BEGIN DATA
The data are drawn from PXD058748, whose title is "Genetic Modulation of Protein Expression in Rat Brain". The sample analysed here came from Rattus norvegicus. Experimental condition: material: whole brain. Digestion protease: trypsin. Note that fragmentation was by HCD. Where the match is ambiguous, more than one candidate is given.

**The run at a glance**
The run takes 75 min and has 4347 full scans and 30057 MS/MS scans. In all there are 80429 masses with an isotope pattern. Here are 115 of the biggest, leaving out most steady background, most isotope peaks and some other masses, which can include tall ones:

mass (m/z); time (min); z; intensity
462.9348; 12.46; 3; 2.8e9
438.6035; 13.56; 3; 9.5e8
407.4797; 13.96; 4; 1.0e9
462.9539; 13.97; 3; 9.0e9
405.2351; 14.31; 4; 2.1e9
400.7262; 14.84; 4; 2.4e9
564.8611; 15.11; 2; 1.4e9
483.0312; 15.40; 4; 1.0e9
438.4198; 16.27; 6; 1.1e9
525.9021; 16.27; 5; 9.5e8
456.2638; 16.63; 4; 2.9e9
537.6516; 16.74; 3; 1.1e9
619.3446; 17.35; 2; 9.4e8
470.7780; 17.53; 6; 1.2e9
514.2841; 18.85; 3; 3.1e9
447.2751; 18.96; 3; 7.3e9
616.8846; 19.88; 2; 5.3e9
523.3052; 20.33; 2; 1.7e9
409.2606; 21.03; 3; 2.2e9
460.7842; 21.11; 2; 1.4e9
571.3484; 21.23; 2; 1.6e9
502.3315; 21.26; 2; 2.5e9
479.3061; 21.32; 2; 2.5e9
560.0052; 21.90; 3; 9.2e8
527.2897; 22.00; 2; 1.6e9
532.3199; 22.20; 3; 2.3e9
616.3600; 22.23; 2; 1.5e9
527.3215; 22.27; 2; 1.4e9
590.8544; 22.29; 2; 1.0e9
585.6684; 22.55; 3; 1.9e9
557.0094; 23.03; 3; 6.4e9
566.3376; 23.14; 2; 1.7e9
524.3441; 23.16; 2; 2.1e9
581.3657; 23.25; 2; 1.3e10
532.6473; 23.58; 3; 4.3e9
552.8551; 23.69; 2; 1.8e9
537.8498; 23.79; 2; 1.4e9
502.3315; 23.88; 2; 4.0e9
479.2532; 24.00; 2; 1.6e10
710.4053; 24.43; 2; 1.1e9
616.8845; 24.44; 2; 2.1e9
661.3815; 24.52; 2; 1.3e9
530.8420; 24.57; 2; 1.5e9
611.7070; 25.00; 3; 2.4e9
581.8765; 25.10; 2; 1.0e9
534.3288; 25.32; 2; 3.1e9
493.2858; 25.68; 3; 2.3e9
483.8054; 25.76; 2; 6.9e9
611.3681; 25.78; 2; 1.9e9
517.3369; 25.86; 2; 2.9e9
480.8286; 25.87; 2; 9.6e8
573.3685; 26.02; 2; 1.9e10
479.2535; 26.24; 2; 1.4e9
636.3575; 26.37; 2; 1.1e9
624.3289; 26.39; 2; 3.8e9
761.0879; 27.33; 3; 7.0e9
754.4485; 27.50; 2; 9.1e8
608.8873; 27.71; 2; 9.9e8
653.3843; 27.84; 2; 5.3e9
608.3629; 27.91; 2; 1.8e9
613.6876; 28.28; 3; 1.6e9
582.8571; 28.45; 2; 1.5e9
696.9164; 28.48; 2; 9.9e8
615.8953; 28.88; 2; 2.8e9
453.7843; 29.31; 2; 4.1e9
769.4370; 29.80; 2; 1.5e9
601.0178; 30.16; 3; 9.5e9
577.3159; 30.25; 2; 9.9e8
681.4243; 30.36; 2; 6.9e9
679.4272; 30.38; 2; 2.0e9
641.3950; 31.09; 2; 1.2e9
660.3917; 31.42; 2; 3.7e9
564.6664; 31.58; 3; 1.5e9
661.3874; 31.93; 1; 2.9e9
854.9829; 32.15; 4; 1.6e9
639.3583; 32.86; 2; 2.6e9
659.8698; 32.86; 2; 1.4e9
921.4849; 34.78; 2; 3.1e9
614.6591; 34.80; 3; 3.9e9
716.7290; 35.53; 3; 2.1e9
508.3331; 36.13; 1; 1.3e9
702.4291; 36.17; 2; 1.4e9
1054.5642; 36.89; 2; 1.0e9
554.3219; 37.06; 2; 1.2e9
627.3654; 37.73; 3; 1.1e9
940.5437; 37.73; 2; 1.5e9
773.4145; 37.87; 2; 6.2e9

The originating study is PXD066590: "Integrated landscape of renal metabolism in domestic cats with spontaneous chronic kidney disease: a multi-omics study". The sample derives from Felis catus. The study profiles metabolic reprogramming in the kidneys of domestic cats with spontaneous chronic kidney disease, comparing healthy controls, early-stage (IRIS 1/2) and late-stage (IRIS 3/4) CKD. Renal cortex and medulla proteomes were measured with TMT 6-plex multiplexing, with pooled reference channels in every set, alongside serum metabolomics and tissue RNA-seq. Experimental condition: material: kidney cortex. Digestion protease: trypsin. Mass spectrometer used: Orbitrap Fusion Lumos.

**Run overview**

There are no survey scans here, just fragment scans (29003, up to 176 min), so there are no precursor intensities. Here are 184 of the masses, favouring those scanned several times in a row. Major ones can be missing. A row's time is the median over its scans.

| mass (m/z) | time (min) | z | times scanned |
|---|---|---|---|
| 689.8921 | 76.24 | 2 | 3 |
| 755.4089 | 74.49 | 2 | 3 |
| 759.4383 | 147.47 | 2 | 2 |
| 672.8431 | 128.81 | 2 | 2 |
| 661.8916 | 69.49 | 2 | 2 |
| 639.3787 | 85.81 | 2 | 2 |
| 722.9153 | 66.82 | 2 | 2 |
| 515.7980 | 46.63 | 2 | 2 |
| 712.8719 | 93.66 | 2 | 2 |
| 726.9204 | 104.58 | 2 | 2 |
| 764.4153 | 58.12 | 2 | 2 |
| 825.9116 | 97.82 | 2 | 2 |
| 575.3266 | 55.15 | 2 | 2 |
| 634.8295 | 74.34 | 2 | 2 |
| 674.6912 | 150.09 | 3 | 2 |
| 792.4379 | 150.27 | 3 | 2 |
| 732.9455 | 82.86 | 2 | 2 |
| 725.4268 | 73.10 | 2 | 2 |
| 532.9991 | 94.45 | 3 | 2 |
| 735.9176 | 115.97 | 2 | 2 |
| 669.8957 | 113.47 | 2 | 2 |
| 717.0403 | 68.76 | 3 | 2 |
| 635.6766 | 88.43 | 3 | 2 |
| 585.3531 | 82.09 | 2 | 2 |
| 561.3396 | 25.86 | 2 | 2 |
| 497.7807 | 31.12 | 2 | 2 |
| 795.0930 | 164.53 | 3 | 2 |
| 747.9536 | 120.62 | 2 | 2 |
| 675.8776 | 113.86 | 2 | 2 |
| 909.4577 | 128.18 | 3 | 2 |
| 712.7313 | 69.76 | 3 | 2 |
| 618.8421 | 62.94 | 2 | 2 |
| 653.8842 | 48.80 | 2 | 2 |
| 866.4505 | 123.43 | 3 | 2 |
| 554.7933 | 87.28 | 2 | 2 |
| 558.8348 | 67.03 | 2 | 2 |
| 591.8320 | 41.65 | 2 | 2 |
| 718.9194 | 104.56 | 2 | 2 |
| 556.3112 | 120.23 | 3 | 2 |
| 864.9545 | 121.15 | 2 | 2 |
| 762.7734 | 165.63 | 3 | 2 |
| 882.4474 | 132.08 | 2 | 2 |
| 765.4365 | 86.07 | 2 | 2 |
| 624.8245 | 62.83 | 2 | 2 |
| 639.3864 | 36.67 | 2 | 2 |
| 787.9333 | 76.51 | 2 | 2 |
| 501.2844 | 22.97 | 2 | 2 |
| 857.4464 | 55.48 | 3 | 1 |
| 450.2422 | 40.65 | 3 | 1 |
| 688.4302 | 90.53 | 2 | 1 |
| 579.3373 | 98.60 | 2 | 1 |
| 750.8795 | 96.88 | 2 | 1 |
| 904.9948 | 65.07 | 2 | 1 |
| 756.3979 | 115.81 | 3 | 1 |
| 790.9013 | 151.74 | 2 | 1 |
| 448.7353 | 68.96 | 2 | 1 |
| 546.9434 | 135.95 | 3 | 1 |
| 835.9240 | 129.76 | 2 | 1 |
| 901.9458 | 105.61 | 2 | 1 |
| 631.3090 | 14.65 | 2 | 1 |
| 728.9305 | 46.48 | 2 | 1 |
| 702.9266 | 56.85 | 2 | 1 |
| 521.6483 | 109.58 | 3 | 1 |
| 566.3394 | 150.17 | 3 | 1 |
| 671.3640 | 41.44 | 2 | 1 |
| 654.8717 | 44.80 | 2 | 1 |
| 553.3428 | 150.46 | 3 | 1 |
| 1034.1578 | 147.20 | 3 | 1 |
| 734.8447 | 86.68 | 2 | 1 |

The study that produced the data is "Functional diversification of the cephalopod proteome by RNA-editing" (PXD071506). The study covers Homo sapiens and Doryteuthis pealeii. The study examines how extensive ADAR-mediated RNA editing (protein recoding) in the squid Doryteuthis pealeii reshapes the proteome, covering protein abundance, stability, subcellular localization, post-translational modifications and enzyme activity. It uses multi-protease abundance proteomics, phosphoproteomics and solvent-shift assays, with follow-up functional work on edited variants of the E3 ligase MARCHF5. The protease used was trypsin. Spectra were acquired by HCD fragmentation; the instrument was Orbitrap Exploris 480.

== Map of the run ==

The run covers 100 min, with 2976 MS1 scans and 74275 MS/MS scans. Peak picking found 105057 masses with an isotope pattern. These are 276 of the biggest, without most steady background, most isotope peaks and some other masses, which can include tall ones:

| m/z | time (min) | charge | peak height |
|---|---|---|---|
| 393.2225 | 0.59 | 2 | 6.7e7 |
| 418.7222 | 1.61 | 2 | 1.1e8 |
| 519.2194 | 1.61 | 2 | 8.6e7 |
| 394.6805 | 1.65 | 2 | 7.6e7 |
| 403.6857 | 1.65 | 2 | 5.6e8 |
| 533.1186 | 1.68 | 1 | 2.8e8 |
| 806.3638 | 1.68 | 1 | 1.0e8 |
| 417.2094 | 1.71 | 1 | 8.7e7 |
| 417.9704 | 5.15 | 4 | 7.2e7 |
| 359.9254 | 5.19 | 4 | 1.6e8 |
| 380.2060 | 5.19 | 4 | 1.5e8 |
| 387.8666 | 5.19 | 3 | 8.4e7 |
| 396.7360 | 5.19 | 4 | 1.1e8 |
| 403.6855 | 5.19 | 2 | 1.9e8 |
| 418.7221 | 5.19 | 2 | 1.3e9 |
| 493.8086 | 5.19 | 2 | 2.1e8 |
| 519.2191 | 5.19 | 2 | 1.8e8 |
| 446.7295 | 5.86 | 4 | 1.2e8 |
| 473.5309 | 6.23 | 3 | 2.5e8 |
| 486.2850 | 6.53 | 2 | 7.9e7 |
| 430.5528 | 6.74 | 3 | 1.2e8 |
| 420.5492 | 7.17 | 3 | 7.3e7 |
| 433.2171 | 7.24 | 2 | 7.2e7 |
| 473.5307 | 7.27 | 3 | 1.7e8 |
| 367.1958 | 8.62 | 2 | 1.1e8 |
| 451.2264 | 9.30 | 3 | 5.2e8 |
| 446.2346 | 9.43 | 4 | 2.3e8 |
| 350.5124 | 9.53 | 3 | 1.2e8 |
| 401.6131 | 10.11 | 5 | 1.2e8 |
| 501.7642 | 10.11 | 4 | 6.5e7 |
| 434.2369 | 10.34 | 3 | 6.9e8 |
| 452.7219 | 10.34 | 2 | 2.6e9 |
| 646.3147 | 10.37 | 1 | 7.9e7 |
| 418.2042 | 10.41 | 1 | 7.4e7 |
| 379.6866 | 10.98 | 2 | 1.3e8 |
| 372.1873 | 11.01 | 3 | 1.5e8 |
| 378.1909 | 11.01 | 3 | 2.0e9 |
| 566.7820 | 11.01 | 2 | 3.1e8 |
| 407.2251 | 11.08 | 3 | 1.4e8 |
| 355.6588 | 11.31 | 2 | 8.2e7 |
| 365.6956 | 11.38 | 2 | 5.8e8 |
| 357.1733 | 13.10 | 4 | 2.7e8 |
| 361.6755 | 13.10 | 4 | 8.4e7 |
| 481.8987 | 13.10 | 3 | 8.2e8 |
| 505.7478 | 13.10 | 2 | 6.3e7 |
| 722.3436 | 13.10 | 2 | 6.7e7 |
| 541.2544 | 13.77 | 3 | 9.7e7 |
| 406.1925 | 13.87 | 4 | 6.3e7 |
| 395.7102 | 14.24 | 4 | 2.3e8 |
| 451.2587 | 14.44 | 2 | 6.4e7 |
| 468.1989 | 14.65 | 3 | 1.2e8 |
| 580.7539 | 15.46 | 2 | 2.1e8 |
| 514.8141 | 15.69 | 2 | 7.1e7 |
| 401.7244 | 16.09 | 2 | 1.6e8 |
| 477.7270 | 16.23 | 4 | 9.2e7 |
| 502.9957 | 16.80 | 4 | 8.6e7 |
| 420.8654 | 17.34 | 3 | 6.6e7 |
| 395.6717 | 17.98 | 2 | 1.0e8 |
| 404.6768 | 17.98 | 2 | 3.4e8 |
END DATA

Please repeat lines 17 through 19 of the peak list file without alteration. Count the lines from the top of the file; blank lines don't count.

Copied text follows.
619.3446; 17.35; 2; 9.4e8
470.7780; 17.53; 6; 1.2e9
514.2841; 18.85; 3; 3.1e9